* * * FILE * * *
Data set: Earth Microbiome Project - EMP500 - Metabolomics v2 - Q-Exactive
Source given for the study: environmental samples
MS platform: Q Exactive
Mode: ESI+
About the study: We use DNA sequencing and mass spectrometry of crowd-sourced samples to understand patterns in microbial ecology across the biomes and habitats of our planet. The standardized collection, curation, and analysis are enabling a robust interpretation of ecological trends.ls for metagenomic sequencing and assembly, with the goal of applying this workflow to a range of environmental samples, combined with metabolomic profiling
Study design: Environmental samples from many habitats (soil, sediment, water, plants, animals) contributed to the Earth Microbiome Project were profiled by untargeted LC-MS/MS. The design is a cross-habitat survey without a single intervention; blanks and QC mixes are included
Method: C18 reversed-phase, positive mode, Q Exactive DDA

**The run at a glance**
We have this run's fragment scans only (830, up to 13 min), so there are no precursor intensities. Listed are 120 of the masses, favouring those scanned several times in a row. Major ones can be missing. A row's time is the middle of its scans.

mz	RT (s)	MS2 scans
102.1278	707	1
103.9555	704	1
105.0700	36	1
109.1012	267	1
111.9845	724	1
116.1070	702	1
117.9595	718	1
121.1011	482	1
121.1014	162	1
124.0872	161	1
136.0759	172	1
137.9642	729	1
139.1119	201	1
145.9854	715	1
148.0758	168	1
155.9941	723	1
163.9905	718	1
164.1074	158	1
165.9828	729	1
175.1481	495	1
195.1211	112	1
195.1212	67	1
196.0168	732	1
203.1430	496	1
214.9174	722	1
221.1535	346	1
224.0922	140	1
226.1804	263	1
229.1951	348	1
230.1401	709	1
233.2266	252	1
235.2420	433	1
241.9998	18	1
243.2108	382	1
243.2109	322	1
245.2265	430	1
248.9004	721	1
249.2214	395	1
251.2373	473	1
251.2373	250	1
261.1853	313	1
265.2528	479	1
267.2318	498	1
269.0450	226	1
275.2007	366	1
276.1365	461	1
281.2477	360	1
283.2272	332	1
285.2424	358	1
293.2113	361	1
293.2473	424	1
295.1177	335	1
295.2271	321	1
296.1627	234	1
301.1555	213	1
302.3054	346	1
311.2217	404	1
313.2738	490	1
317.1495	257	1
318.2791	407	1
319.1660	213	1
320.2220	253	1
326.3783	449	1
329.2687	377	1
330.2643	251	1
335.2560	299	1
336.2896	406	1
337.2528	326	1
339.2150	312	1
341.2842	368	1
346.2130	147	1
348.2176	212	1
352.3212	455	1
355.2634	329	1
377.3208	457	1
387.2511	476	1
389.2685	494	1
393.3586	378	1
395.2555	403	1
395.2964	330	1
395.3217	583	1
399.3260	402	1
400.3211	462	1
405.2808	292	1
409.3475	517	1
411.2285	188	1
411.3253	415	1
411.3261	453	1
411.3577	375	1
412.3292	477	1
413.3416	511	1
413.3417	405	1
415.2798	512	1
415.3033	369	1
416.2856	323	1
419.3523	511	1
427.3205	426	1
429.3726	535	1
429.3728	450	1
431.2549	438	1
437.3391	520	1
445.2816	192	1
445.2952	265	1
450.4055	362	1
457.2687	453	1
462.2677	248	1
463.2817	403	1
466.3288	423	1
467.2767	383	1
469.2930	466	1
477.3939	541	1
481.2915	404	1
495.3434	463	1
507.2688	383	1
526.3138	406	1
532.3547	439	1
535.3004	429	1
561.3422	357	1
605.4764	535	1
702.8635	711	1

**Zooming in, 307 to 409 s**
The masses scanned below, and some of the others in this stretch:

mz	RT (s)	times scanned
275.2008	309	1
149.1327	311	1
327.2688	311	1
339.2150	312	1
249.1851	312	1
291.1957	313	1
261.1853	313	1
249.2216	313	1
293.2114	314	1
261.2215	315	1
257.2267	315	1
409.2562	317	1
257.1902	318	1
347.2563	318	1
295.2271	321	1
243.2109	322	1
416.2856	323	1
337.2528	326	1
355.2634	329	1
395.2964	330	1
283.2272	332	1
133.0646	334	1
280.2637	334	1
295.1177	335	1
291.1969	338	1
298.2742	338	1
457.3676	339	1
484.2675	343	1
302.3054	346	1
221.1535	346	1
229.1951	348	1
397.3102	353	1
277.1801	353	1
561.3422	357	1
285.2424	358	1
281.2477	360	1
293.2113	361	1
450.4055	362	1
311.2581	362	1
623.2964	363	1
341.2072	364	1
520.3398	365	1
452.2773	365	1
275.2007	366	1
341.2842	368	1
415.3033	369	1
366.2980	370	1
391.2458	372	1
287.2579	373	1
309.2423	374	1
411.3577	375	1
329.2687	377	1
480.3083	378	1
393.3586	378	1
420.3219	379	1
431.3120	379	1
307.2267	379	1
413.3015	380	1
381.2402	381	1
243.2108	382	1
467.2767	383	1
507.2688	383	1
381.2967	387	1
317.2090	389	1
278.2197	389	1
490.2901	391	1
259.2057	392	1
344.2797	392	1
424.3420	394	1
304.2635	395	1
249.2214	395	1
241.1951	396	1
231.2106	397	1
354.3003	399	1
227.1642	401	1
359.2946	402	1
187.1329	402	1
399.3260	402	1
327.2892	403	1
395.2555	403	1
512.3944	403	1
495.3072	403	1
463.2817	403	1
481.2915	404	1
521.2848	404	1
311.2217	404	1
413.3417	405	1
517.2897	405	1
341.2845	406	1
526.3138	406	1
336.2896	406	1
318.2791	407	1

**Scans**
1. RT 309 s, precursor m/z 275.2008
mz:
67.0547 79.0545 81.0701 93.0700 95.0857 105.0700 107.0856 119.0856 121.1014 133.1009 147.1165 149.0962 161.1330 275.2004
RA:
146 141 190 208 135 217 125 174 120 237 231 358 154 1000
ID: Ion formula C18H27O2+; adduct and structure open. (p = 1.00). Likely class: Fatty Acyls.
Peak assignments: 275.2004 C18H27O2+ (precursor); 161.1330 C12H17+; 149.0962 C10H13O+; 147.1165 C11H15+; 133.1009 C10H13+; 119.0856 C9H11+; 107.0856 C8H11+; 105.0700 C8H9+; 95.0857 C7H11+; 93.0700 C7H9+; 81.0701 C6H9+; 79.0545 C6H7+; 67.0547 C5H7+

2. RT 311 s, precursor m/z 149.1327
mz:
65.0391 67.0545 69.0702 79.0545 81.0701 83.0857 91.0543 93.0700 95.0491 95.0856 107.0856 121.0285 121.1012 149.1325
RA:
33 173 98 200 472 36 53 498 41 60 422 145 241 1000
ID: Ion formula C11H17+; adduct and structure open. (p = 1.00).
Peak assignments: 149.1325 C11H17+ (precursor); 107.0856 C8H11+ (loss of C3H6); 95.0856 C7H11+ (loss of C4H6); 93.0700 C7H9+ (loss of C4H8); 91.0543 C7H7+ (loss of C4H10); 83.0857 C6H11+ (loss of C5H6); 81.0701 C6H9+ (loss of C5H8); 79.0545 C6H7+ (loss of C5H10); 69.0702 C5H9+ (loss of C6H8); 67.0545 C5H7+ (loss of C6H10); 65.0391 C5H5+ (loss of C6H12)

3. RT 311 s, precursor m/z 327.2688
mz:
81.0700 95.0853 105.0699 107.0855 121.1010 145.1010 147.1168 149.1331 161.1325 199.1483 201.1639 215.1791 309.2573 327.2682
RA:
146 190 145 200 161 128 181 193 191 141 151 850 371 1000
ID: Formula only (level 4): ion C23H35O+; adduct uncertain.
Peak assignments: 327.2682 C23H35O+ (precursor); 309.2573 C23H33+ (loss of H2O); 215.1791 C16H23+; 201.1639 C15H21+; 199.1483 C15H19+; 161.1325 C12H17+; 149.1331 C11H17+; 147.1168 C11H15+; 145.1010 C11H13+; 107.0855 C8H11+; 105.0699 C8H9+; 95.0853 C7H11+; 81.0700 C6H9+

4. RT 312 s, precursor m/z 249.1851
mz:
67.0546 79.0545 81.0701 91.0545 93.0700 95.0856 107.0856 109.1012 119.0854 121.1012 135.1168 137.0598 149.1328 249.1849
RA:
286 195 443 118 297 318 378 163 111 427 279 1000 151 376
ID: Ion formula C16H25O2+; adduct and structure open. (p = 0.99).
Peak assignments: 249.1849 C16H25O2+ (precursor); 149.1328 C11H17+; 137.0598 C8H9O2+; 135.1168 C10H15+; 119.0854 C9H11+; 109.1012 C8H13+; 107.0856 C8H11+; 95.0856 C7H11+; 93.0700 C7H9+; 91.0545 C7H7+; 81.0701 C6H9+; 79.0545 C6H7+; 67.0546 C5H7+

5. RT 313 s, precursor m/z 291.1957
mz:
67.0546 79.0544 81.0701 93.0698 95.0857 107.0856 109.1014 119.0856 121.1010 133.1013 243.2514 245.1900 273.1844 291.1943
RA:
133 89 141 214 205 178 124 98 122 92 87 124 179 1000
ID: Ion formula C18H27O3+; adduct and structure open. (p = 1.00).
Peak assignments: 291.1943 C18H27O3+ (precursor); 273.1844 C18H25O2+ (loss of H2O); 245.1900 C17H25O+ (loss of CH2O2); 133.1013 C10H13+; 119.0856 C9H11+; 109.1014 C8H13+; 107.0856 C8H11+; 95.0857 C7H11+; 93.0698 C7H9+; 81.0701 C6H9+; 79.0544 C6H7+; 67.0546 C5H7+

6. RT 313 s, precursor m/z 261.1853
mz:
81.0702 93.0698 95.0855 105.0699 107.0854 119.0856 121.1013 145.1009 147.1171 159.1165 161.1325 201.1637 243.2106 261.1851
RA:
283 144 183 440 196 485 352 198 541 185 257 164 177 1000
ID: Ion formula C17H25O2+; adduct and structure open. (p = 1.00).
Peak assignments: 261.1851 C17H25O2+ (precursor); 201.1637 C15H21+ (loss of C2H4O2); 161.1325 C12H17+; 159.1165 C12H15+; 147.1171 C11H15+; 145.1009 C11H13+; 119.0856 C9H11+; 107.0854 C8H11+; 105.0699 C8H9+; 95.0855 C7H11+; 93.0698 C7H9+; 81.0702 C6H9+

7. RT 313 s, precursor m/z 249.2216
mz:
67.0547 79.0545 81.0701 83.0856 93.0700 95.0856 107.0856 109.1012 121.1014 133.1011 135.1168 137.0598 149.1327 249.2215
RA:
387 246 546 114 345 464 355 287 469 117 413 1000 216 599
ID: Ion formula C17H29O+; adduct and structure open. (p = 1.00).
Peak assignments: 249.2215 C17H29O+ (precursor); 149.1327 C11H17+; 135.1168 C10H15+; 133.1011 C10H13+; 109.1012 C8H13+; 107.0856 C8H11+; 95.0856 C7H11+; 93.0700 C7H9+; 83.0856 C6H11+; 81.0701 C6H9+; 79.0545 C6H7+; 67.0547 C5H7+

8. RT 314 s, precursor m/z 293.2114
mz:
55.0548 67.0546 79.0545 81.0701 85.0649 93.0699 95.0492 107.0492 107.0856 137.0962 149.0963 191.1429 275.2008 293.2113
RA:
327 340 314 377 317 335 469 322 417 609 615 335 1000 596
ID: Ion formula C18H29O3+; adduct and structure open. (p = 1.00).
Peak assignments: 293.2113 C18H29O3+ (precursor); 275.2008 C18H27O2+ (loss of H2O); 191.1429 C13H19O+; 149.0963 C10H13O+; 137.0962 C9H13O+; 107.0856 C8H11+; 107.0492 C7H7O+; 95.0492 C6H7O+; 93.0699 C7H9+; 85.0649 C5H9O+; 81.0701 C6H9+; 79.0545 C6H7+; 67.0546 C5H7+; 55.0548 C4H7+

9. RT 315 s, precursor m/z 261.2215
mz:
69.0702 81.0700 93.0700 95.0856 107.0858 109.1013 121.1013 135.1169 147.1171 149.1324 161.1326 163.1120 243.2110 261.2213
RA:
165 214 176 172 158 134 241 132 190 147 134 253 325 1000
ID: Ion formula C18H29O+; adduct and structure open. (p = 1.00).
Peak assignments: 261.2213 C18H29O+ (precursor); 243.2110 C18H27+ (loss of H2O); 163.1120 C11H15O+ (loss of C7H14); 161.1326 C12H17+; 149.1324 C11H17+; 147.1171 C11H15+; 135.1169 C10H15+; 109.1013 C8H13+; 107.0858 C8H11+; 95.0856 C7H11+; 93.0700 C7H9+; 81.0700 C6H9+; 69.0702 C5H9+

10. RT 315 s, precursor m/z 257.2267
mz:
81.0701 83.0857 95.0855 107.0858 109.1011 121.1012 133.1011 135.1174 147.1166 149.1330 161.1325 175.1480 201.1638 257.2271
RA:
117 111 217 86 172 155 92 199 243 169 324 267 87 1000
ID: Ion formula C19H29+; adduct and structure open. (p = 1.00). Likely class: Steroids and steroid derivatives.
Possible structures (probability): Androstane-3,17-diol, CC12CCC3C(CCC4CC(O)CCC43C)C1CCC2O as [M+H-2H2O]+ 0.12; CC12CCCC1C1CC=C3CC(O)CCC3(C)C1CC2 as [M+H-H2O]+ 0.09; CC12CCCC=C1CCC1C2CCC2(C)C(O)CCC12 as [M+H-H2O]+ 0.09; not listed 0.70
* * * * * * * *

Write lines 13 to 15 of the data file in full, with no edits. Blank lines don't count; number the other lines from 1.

105.0700	36	1
109.1012	267	1
111.9845	724	1